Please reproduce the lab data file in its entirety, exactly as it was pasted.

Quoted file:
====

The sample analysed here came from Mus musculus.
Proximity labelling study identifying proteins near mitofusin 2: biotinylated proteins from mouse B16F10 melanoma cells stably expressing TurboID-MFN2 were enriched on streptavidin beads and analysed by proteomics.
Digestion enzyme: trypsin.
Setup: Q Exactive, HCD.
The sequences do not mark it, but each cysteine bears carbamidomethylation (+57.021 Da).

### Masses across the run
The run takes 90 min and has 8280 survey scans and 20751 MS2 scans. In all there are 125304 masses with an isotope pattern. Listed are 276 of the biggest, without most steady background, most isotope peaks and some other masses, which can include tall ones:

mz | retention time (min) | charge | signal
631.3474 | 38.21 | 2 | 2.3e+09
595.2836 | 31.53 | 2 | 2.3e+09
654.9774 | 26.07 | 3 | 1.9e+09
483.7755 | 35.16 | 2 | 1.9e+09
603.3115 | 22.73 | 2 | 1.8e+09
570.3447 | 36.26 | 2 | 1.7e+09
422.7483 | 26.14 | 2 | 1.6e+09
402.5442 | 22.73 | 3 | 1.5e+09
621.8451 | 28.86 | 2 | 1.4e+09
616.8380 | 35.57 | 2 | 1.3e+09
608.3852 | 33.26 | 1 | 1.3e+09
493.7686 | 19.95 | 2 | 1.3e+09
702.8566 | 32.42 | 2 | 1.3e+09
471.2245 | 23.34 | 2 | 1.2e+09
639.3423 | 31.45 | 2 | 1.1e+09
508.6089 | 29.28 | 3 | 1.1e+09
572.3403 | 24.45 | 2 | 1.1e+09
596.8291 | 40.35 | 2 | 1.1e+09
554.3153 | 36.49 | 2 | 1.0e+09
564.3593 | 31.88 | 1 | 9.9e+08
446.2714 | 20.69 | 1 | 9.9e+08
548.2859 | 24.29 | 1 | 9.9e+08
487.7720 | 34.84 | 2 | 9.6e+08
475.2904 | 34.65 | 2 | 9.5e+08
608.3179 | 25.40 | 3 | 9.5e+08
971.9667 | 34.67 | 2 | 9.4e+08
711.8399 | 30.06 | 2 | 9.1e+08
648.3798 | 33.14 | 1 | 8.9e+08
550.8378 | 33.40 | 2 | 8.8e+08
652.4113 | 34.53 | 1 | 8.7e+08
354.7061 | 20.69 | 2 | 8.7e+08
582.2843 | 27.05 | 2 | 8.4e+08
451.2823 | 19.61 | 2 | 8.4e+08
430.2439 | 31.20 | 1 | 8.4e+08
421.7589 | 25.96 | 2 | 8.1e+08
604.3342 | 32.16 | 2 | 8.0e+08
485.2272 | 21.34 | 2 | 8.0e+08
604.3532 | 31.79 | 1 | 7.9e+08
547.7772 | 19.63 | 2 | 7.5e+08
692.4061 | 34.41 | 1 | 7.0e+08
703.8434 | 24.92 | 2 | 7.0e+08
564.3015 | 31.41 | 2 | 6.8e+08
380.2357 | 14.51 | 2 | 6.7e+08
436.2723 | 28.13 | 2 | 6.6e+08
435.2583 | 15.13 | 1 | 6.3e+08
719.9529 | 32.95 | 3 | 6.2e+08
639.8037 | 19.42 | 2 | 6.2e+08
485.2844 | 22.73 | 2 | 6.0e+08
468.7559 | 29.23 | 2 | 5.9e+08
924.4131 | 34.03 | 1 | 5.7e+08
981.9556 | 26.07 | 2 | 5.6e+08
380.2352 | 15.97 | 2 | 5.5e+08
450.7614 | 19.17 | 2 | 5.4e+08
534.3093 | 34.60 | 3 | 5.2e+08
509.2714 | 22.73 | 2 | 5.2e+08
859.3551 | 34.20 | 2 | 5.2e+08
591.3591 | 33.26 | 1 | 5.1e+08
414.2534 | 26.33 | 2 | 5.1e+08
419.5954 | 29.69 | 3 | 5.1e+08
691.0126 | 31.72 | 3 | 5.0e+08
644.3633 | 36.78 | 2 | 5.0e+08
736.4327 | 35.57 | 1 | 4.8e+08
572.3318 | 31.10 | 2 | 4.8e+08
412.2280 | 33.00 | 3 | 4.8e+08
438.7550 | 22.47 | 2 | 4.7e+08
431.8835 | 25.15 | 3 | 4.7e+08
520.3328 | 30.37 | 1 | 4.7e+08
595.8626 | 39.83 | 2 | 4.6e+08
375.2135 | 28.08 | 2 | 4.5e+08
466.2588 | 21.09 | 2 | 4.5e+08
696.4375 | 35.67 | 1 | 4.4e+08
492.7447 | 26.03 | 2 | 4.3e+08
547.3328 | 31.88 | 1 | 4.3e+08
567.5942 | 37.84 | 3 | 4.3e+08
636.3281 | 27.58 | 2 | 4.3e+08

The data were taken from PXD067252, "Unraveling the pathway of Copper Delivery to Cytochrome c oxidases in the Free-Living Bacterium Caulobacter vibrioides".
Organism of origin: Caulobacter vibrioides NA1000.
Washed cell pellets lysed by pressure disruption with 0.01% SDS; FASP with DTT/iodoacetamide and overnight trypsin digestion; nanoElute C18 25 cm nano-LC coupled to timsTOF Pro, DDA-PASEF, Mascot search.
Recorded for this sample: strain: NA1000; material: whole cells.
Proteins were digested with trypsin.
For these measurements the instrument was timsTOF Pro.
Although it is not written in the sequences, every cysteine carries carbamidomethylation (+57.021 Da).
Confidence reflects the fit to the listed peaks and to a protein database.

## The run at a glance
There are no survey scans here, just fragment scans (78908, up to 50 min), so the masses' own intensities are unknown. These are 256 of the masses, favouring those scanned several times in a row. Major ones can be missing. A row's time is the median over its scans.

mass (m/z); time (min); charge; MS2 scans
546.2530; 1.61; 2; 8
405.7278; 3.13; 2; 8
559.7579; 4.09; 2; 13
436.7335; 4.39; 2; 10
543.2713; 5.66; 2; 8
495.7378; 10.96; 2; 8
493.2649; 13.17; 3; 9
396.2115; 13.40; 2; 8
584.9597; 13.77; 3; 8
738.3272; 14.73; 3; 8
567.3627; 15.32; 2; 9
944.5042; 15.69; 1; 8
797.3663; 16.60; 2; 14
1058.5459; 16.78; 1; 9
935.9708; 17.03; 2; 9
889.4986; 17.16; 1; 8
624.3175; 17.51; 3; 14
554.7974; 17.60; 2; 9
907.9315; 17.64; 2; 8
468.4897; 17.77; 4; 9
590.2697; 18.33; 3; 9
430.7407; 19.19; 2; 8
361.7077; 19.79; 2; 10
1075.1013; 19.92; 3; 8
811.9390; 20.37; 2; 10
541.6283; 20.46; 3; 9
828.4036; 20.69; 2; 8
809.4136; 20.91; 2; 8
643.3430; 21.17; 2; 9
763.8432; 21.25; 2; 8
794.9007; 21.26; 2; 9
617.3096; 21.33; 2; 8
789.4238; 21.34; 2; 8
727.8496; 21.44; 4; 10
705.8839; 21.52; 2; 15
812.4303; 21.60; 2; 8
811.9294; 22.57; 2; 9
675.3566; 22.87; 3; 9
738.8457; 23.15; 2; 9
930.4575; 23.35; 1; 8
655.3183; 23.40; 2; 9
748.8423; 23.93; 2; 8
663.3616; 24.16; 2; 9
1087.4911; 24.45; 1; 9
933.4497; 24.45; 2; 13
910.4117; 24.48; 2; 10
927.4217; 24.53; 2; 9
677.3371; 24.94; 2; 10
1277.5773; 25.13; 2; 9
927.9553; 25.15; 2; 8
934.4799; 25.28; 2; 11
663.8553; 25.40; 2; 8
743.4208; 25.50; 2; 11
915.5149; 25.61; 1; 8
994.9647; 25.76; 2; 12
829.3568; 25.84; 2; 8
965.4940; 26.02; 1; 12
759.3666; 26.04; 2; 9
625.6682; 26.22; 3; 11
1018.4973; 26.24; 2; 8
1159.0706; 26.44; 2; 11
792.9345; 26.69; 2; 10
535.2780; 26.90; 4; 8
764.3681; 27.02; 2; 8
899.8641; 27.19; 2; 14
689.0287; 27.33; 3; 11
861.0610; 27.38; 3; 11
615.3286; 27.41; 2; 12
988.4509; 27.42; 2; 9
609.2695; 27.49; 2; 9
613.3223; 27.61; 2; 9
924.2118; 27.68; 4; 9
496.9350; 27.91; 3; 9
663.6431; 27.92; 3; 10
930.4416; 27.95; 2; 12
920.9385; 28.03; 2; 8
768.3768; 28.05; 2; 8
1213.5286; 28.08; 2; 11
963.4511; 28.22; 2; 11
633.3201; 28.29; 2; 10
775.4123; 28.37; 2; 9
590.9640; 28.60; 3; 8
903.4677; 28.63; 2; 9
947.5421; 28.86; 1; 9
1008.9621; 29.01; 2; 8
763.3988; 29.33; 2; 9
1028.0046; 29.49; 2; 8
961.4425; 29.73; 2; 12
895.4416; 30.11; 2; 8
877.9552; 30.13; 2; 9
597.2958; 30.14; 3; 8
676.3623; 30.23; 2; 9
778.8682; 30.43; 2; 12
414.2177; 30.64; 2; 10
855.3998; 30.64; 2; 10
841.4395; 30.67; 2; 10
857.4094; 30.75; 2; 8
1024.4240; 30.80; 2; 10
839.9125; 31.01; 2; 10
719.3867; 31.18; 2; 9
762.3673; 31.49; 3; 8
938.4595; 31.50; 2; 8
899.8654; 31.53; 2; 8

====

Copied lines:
The sample analysed here came from Mus musculus.
Proximity labelling study identifying proteins near mitofusin 2: biotinylated proteins from mouse B16F10 melanoma cells stably expressing TurboID-MFN2 were enriched on streptavidin beads and analysed by proteomics.
Digestion enzyme: trypsin.
Setup: Q Exactive, HCD.
The sequences do not mark it, but each cysteine bears carbamidomethylation (+57.021 Da).

### Masses across the run
The run takes 90 min and has 8280 survey scans and 20751 MS2 scans. In all there are 125304 masses with an isotope pattern. Listed are 276 of the biggest, without most steady background, most isotope peaks and some other masses, which can include tall ones:

mz | retention time (min) | charge | signal
631.3474 | 38.21 | 2 | 2.3e+09
595.2836 | 31.53 | 2 | 2.3e+09
654.9774 | 26.07 | 3 | 1.9e+09
483.7755 | 35.16 | 2 | 1.9e+09
603.3115 | 22.73 | 2 | 1.8e+09
570.3447 | 36.26 | 2 | 1.7e+09
422.7483 | 26.14 | 2 | 1.6e+09
402.5442 | 22.73 | 3 | 1.5e+09
621.8451 | 28.86 | 2 | 1.4e+09
616.8380 | 35.57 | 2 | 1.3e+09
608.3852 | 33.26 | 1 | 1.3e+09
493.7686 | 19.95 | 2 | 1.3e+09
702.8566 | 32.42 | 2 | 1.3e+09
471.2245 | 23.34 | 2 | 1.2e+09
639.3423 | 31.45 | 2 | 1.1e+09
508.6089 | 29.28 | 3 | 1.1e+09
572.3403 | 24.45 | 2 | 1.1e+09
596.8291 | 40.35 | 2 | 1.1e+09
554.3153 | 36.49 | 2 | 1.0e+09
564.3593 | 31.88 | 1 | 9.9e+08
446.2714 | 20.69 | 1 | 9.9e+08
548.2859 | 24.29 | 1 | 9.9e+08
487.7720 | 34.84 | 2 | 9.6e+08
475.2904 | 34.65 | 2 | 9.5e+08
608.3179 | 25.40 | 3 | 9.5e+08
971.9667 | 34.67 | 2 | 9.4e+08
711.8399 | 30.06 | 2 | 9.1e+08
648.3798 | 33.14 | 1 | 8.9e+08
550.8378 | 33.40 | 2 | 8.8e+08
652.4113 | 34.53 | 1 | 8.7e+08
354.7061 | 20.69 | 2 | 8.7e+08
582.2843 | 27.05 | 2 | 8.4e+08
451.2823 | 19.61 | 2 | 8.4e+08
430.2439 | 31.20 | 1 | 8.4e+08
421.7589 | 25.96 | 2 | 8.1e+08
604.3342 | 32.16 | 2 | 8.0e+08
485.2272 | 21.34 | 2 | 8.0e+08
604.3532 | 31.79 | 1 | 7.9e+08
547.7772 | 19.63 | 2 | 7.5e+08
692.4061 | 34.41 | 1 | 7.0e+08
703.8434 | 24.92 | 2 | 7.0e+08
564.3015 | 31.41 | 2 | 6.8e+08
380.2357 | 14.51 | 2 | 6.7e+08
436.2723 | 28.13 | 2 | 6.6e+08
435.2583 | 15.13 | 1 | 6.3e+08
719.9529 | 32.95 | 3 | 6.2e+08
639.8037 | 19.42 | 2 | 6.2e+08
485.2844 | 22.73 | 2 | 6.0e+08
468.7559 | 29.23 | 2 | 5.9e+08
924.4131 | 34.03 | 1 | 5.7e+08
981.9556 | 26.07 | 2 | 5.6e+08
380.2352 | 15.97 | 2 | 5.5e+08
450.7614 | 19.17 | 2 | 5.4e+08
534.3093 | 34.60 | 3 | 5.2e+08
509.2714 | 22.73 | 2 | 5.2e+08
859.3551 | 34.20 | 2 | 5.2e+08
591.3591 | 33.26 | 1 | 5.1e+08
414.2534 | 26.33 | 2 | 5.1e+08
419.5954 | 29.69 | 3 | 5.1e+08
691.0126 | 31.72 | 3 | 5.0e+08
644.3633 | 36.78 | 2 | 5.0e+08
736.4327 | 35.57 | 1 | 4.8e+08
572.3318 | 31.10 | 2 | 4.8e+08
412.2280 | 33.00 | 3 | 4.8e+08
438.7550 | 22.47 | 2 | 4.7e+08
431.8835 | 25.15 | 3 | 4.7e+08
520.3328 | 30.37 | 1 | 4.7e+08
595.8626 | 39.83 | 2 | 4.6e+08
375.2135 | 28.08 | 2 | 4.5e+08
466.2588 | 21.09 | 2 | 4.5e+08
696.4375 | 35.67 | 1 | 4.4e+08
492.7447 | 26.03 | 2 | 4.3e+08
547.3328 | 31.88 | 1 | 4.3e+08
567.5942 | 37.84 | 3 | 4.3e+08
636.3281 | 27.58 | 2 | 4.3e+08

The data were taken from PXD067252, "Unraveling the pathway of Copper Delivery to Cytochrome c oxidases in the Free-Living Bacterium Caulobacter vibrioides".
Organism of origin: Caulobacter vibrioides NA1000.
Washed cell pellets lysed by pressure disruption with 0.01% SDS; FASP with DTT/iodoacetamide and overnight trypsin digestion; nanoElute C18 25 cm nano-LC coupled to timsTOF Pro, DDA-PASEF, Mascot search.
Recorded for this sample: strain: NA1000; material: whole cells.
Proteins were digested with trypsin.
For these measurements the instrument was timsTOF Pro.
Although it is not written in the sequences, every cysteine carries carbamidomethylation (+57.021 Da).
Confidence reflects the fit to the listed peaks and to a protein database.

## The run at a glance
There are no survey scans here, just fragment scans (78908, up to 50 min), so the masses' own intensities are unknown. These are 256 of the masses, favouring those scanned several times in a row. Major ones can be missing. A row's time is the median over its scans.

mass (m/z); time (min); charge; MS2 scans
546.2530; 1.61; 2; 8
405.7278; 3.13; 2; 8
559.7579; 4.09; 2; 13
436.7335; 4.39; 2; 10
543.2713; 5.66; 2; 8
495.7378; 10.96; 2; 8
493.2649; 13.17; 3; 9
396.2115; 13.40; 2; 8
584.9597; 13.77; 3; 8
738.3272; 14.73; 3; 8
567.3627; 15.32; 2; 9
944.5042; 15.69; 1; 8
797.3663; 16.60; 2; 14
1058.5459; 16.78; 1; 9
935.9708; 17.03; 2; 9
889.4986; 17.16; 1; 8
624.3175; 17.51; 3; 14
554.7974; 17.60; 2; 9
907.9315; 17.64; 2; 8
468.4897; 17.77; 4; 9
590.2697; 18.33; 3; 9
430.7407; 19.19; 2; 8
361.7077; 19.79; 2; 10
1075.1013; 19.92; 3; 8
811.9390; 20.37; 2; 10
541.6283; 20.46; 3; 9
828.4036; 20.69; 2; 8
809.4136; 20.91; 2; 8
643.3430; 21.17; 2; 9
763.8432; 21.25; 2; 8
794.9007; 21.26; 2; 9
617.3096; 21.33; 2; 8
789.4238; 21.34; 2; 8
727.8496; 21.44; 4; 10
705.8839; 21.52; 2; 15
812.4303; 21.60; 2; 8
811.9294; 22.57; 2; 9
675.3566; 22.87; 3; 9
738.8457; 23.15; 2; 9
930.4575; 23.35; 1; 8
655.3183; 23.40; 2; 9
748.8423; 23.93; 2; 8
663.3616; 24.16; 2; 9
1087.4911; 24.45; 1; 9
933.4497; 24.45; 2; 13
910.4117; 24.48; 2; 10
927.4217; 24.53; 2; 9
677.3371; 24.94; 2; 10
1277.5773; 25.13; 2; 9
927.9553; 25.15; 2; 8
934.4799; 25.28; 2; 11
663.8553; 25.40; 2; 8
743.4208; 25.50; 2; 11
915.5149; 25.61; 1; 8
994.9647; 25.76; 2; 12
829.3568; 25.84; 2; 8
965.4940; 26.02; 1; 12
759.3666; 26.04; 2; 9
625.6682; 26.22; 3; 11
1018.4973; 26.24; 2; 8
1159.0706; 26.44; 2; 11
792.9345; 26.69; 2; 10
535.2780; 26.90; 4; 8
764.3681; 27.02; 2; 8
899.8641; 27.19; 2; 14
689.0287; 27.33; 3; 11
861.0610; 27.38; 3; 11
615.3286; 27.41; 2; 12
988.4509; 27.42; 2; 9
609.2695; 27.49; 2; 9
613.3223; 27.61; 2; 9
924.2118; 27.68; 4; 9
496.9350; 27.91; 3; 9
663.6431; 27.92; 3; 10
930.4416; 27.95; 2; 12
920.9385; 28.03; 2; 8
768.3768; 28.05; 2; 8
1213.5286; 28.08; 2; 11
963.4511; 28.22; 2; 11
633.3201; 28.29; 2; 10
775.4123; 28.37; 2; 9
590.9640; 28.60; 3; 8
903.4677; 28.63; 2; 9
947.5421; 28.86; 1; 9
1008.9621; 29.01; 2; 8
763.3988; 29.33; 2; 9
1028.0046; 29.49; 2; 8
961.4425; 29.73; 2; 12
895.4416; 30.11; 2; 8
877.9552; 30.13; 2; 9
597.2958; 30.14; 3; 8
676.3623; 30.23; 2; 9
778.8682; 30.43; 2; 12
414.2177; 30.64; 2; 10
855.3998; 30.64; 2; 10
841.4395; 30.67; 2; 10
857.4094; 30.75; 2; 8
1024.4240; 30.80; 2; 10
839.9125; 31.01; 2; 10
719.3867; 31.18; 2; 9
762.3673; 31.49; 3; 8
938.4595; 31.50; 2; 8
899.8654; 31.53; 2; 8